Rule 1: Don’t dig yourself into a hole when you first sit down.
If we had to pick a number one rule in poker, this might be a good candidate. It might not be the most important rule in poker, but it is a good first one. Try not to get way down, money-wise, right from the outset of the game. It is a lot less fun if you have to spend several hours digging yourself out of a hole you got yourself into in the early rounds of play. Start slow. Observe for awhile. Give yourself time to watch the texture of the game unfold and see how players are playing in order to get yourself into the feel of it and the rhythm of it.
The notion of avoiding doing anything flashy until you get into the flow of things is not limited to poker; it’s an idea we see in all sports. There is a cautious feeling-out process that takes place in the early going. Play conservatively until a rhythm develops that you can recognize and exploit, and then join in. Ease into the game. Don’t get yourself stuck early.
“It is important in 먹튀검증 poker that when you catch a $2,000 rush, you are not stuck $3,000 at the start of it.”
Rule 2: If you think you’re beat, get out.
This is one of the basic rules of poker, but one that is?for some reason?easily overlooked or forgotten. If you’re beat, fold. And listen to that little voice telling you that you are beat. (We often hear players at the table tell us, “I know I’m beat”?as they continue to toss in the chips.)
Hanging on (and on, and on) in a hand is where a lot of the money goes.
“You always told me this was . . . rule number one: Throw away your cards the minute you know you can’t win. ‘Fold the f?? hand . . .’”
?Kevin Canty, Rounders
Also, forget the idea that they’re bluffing or trying to “run you out.” You’re almost always better off folding. Most of the time they do have something. (Or at least this is true enough of the time to justify folding on your part.) Generally speaking, when things start to go wrong in your hand, you’re better off exiting the hand. Don’t hang around hoping and wishing (“I’ll see one more card . . . and one more . . . and one more . . .”). Meanwhile, other players are betting and raising with a “made hand.” Unless you are up against players who deliberately make moves of this kind (to try to force you out), it is never a bad idea in poker, at the first sign of trouble, to get away from the hand.
Rule 3: Start with premium hands. When you get them, bet them. If the hand starts to deteriorate, get away from the hand.
This is only common sense, but it is surprising how easy it is to drift away from this basic concept. Have brakes and an accelerator.
Rule 4: If you don’t think your hand is good enough, it probably isn’t.
Notice how many times you think your hand is not good enough, and how many times it turns out that you were right. Your hand wasn’t good enough?and it lost. It’s a pretty high percentage. The suspicion that your hand may not be good enough can often reliably be taken as proof that it isn’t. Listen to your gut.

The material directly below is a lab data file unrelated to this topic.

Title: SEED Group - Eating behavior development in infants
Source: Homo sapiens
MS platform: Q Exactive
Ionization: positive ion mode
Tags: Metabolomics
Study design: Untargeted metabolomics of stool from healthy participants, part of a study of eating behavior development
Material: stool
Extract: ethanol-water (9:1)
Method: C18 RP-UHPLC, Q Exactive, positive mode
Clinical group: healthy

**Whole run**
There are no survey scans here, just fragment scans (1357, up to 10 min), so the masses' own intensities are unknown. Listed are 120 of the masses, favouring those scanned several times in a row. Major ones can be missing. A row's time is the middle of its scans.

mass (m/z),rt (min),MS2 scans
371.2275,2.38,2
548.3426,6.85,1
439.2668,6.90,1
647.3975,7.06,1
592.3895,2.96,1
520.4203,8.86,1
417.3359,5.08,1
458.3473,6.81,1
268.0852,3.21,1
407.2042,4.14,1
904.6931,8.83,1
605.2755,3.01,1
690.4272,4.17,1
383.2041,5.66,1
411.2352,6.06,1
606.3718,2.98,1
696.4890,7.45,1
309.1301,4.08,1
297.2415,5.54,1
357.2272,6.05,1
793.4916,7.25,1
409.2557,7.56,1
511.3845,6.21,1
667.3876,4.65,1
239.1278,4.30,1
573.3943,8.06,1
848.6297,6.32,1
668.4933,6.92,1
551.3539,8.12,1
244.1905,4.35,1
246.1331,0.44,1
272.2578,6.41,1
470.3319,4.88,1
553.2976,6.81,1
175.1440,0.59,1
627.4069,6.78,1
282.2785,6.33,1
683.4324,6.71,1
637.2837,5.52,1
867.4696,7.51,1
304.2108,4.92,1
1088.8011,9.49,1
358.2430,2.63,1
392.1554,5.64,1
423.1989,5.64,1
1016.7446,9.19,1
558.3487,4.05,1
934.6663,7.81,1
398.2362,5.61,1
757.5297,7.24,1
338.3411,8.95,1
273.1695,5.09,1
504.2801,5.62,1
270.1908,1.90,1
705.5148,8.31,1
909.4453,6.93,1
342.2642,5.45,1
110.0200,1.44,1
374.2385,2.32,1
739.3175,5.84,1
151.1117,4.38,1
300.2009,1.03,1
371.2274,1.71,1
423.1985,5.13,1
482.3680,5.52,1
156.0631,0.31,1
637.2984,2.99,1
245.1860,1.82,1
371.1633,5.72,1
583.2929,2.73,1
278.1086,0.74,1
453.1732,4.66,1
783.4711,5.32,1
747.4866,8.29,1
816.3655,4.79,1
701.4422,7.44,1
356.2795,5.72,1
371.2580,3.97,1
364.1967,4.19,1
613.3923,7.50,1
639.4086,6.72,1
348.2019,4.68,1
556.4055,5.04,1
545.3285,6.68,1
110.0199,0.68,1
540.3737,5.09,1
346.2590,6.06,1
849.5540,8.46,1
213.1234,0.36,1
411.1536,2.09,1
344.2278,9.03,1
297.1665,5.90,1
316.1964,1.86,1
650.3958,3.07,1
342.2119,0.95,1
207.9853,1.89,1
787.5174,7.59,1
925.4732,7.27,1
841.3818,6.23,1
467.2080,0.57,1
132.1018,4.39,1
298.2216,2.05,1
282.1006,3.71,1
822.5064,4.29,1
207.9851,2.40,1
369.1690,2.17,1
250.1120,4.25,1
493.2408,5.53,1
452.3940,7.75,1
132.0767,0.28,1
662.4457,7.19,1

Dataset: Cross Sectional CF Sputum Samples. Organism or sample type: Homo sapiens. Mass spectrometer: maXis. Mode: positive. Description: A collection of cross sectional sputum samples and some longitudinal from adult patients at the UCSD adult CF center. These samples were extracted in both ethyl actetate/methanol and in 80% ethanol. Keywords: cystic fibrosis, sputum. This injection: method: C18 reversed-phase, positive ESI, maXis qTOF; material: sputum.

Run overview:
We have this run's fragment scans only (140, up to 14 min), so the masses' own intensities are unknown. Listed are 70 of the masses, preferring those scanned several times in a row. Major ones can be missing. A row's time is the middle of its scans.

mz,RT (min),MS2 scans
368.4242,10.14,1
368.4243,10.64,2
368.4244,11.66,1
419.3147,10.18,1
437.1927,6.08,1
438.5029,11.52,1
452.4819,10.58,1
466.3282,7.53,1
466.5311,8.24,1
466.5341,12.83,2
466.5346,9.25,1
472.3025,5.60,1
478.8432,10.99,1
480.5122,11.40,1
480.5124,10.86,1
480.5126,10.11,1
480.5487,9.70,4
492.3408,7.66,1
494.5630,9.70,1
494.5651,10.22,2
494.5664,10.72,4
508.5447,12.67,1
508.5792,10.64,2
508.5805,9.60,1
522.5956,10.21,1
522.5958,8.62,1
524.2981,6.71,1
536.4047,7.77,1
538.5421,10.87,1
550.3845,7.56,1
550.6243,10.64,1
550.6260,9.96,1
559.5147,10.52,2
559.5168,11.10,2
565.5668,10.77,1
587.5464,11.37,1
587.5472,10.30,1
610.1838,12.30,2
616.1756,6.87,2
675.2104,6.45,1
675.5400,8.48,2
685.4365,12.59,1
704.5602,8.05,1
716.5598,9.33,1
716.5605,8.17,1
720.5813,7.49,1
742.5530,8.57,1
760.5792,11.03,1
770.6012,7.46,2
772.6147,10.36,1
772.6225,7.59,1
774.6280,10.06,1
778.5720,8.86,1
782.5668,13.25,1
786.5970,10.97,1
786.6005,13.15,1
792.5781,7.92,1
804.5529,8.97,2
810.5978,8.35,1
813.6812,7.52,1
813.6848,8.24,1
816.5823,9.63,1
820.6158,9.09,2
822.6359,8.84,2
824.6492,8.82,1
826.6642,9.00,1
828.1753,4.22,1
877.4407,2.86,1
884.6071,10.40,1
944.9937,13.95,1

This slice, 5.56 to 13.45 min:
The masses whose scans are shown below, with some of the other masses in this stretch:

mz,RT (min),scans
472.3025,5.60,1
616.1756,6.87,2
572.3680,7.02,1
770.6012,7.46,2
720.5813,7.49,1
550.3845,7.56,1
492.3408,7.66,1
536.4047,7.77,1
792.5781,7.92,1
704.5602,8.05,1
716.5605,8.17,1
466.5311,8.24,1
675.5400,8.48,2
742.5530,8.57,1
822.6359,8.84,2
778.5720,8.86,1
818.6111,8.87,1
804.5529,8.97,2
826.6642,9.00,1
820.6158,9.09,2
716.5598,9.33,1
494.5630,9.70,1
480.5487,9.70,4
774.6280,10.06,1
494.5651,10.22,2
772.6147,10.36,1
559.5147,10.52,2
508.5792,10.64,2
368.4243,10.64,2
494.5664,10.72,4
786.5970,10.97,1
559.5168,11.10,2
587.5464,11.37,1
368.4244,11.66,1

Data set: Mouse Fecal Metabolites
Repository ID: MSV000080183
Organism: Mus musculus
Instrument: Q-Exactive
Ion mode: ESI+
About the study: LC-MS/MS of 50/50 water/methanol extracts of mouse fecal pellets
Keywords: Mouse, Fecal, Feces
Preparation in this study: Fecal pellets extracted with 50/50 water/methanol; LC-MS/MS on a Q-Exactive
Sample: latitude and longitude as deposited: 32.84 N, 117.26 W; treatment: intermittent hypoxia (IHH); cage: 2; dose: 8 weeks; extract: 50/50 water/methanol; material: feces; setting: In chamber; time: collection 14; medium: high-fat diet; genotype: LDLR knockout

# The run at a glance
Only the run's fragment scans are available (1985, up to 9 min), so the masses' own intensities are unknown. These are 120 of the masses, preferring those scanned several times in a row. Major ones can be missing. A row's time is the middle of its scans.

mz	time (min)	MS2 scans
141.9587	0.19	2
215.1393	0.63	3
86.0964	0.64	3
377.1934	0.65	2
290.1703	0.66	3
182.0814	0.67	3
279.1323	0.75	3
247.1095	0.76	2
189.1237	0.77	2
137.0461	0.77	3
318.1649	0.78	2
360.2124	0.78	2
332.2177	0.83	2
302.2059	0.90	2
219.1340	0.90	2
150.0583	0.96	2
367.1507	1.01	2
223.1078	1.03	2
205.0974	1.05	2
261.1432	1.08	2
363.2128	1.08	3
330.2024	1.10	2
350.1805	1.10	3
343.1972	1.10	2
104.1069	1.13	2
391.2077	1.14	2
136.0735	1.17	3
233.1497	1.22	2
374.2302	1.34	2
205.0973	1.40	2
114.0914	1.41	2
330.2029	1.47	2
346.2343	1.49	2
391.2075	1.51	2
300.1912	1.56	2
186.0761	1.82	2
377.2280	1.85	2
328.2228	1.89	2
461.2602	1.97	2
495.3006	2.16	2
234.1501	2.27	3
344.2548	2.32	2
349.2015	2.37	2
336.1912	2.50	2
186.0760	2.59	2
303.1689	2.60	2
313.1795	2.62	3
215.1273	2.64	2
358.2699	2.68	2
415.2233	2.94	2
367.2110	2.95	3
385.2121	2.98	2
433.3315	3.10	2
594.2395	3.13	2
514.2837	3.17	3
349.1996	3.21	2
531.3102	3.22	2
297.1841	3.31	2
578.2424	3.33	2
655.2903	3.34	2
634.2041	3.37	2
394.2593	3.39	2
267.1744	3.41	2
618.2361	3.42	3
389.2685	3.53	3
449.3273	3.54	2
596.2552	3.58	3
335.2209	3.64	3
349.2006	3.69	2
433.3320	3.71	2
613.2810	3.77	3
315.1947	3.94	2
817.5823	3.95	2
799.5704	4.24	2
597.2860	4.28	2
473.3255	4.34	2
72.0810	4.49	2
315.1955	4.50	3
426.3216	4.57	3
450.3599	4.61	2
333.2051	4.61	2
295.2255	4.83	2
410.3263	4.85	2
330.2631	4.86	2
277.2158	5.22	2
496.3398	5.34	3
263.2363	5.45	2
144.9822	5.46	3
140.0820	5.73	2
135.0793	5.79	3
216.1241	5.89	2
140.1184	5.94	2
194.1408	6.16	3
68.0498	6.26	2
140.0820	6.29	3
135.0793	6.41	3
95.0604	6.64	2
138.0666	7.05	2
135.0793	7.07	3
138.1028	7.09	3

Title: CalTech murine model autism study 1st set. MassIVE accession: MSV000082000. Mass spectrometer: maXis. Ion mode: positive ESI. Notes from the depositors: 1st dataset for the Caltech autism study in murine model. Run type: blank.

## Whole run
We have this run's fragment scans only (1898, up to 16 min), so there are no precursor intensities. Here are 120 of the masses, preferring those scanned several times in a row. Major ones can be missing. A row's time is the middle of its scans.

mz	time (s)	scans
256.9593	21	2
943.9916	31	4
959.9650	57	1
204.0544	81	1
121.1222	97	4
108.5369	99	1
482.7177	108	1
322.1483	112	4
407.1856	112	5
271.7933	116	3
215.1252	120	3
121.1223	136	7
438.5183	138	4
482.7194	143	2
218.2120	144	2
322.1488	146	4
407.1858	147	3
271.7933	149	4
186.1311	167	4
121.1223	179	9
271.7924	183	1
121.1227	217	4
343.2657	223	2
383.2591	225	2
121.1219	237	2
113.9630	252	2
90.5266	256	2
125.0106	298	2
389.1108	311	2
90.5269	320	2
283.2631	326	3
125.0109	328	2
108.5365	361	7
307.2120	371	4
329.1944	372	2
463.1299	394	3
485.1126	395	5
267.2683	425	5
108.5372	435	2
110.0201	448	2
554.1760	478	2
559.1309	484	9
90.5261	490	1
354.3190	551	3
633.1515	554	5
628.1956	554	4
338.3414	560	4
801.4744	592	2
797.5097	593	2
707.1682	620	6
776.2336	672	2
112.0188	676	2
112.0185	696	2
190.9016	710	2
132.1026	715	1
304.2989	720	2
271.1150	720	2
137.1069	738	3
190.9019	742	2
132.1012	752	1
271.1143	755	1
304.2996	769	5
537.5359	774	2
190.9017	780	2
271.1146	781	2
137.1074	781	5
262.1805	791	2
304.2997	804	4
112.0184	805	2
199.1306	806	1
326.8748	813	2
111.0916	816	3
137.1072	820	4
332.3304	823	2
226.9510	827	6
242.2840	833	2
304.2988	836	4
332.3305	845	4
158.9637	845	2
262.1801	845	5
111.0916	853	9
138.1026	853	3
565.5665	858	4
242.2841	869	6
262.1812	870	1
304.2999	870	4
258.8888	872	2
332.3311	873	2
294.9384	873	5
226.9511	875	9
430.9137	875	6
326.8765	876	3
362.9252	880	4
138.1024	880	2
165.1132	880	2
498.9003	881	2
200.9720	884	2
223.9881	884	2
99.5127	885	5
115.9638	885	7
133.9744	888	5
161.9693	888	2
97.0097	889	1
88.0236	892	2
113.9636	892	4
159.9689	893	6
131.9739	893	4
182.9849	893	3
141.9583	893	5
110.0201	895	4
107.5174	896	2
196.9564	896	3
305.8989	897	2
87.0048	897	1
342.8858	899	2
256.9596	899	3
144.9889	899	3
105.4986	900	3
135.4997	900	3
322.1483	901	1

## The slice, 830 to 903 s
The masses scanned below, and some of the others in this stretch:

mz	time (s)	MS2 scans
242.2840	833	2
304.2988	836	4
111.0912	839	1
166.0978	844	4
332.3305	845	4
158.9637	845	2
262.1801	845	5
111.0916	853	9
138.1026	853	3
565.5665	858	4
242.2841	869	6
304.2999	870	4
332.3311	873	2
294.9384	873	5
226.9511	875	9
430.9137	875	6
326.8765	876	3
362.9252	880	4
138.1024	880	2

Rule 5: If you do make a mistake, correct it as soon as you can.
If you do make a mistake, correct yourself at the next available opportunity in the hand. Don’t just keep throwing in good money after bad. There’s no reason you have to follow your original mistake with additional bets. Some players feel, having made the original bad call, that they are now obligated to stay until the end in order “to be consistent,” so they continue to put in more and more money behind it. Get out.
Rule 6: It’s important that a player starts seeing “staying too long on marginal hands” as where the money goes.
This is a rule for less experienced players, but even long-time players are guilty of this at times. And make no mistake, this is where the money goes. It’s where the actual leakage takes place. In fact, it’s a money “leak” of such proportions that it can bring down the entire rest of our game?a major avenue of seepage. If this were a house and we were looking for thermal-heating leaks, it would be the equivalent of leaving the front door open.
A good deal of the money lost in poker games is lost when players continue past the point in a hand when they should be out. Yet they are still in, still hoping for a miracle, still “donating.” Not only is this “where the money goes,” it is also where the winners get most of their money “from”. The money that “fuels” most low-level poker games comes from this source.
Rule 7: The money you don’t lose from staying too long in a hand and the money another player does lose from doing this is often the profit you go home with.
Maybe you got yourself “trapped” a few times on fairly good hands and found yourself staying longer than you wanted, but soon after that you came to your senses and folded. A less experienced player, however, got trapped on some similar hands and stayed until the very end with them.
The money difference in these two cases is often the difference at the end of the game?the profit the better player goes home with.
Profit at lower levels of poker is often nothing more than a matter of getting “paid off” by bad players when the good players have a good hand. (And limiting your own mistakes so you don’t give the money back.)
Rule 8: The hand you really want to spend your money on may be right around the corner.
Don’t put in money on hands you feel “lukewarm” about. The real hand?the one you feel good about pushing a lot of chips in on?may be right around the corner. It may occur on the very next hand, and you want to have plenty of chips in front of you when it arrives. Think of the chips you’re using to “chase” with on borderline hands as money you’ll wish you had later to use?when that better hand comes along.
Those who worship by folding two hands
Or by raising one hand
Or only by nodding their head
And those who give offerings to images of Buddha,
Even with only a flower,
Will eventually realize an infinity of Buddhas.
They will reach the highest realm.
The Lotus Sutra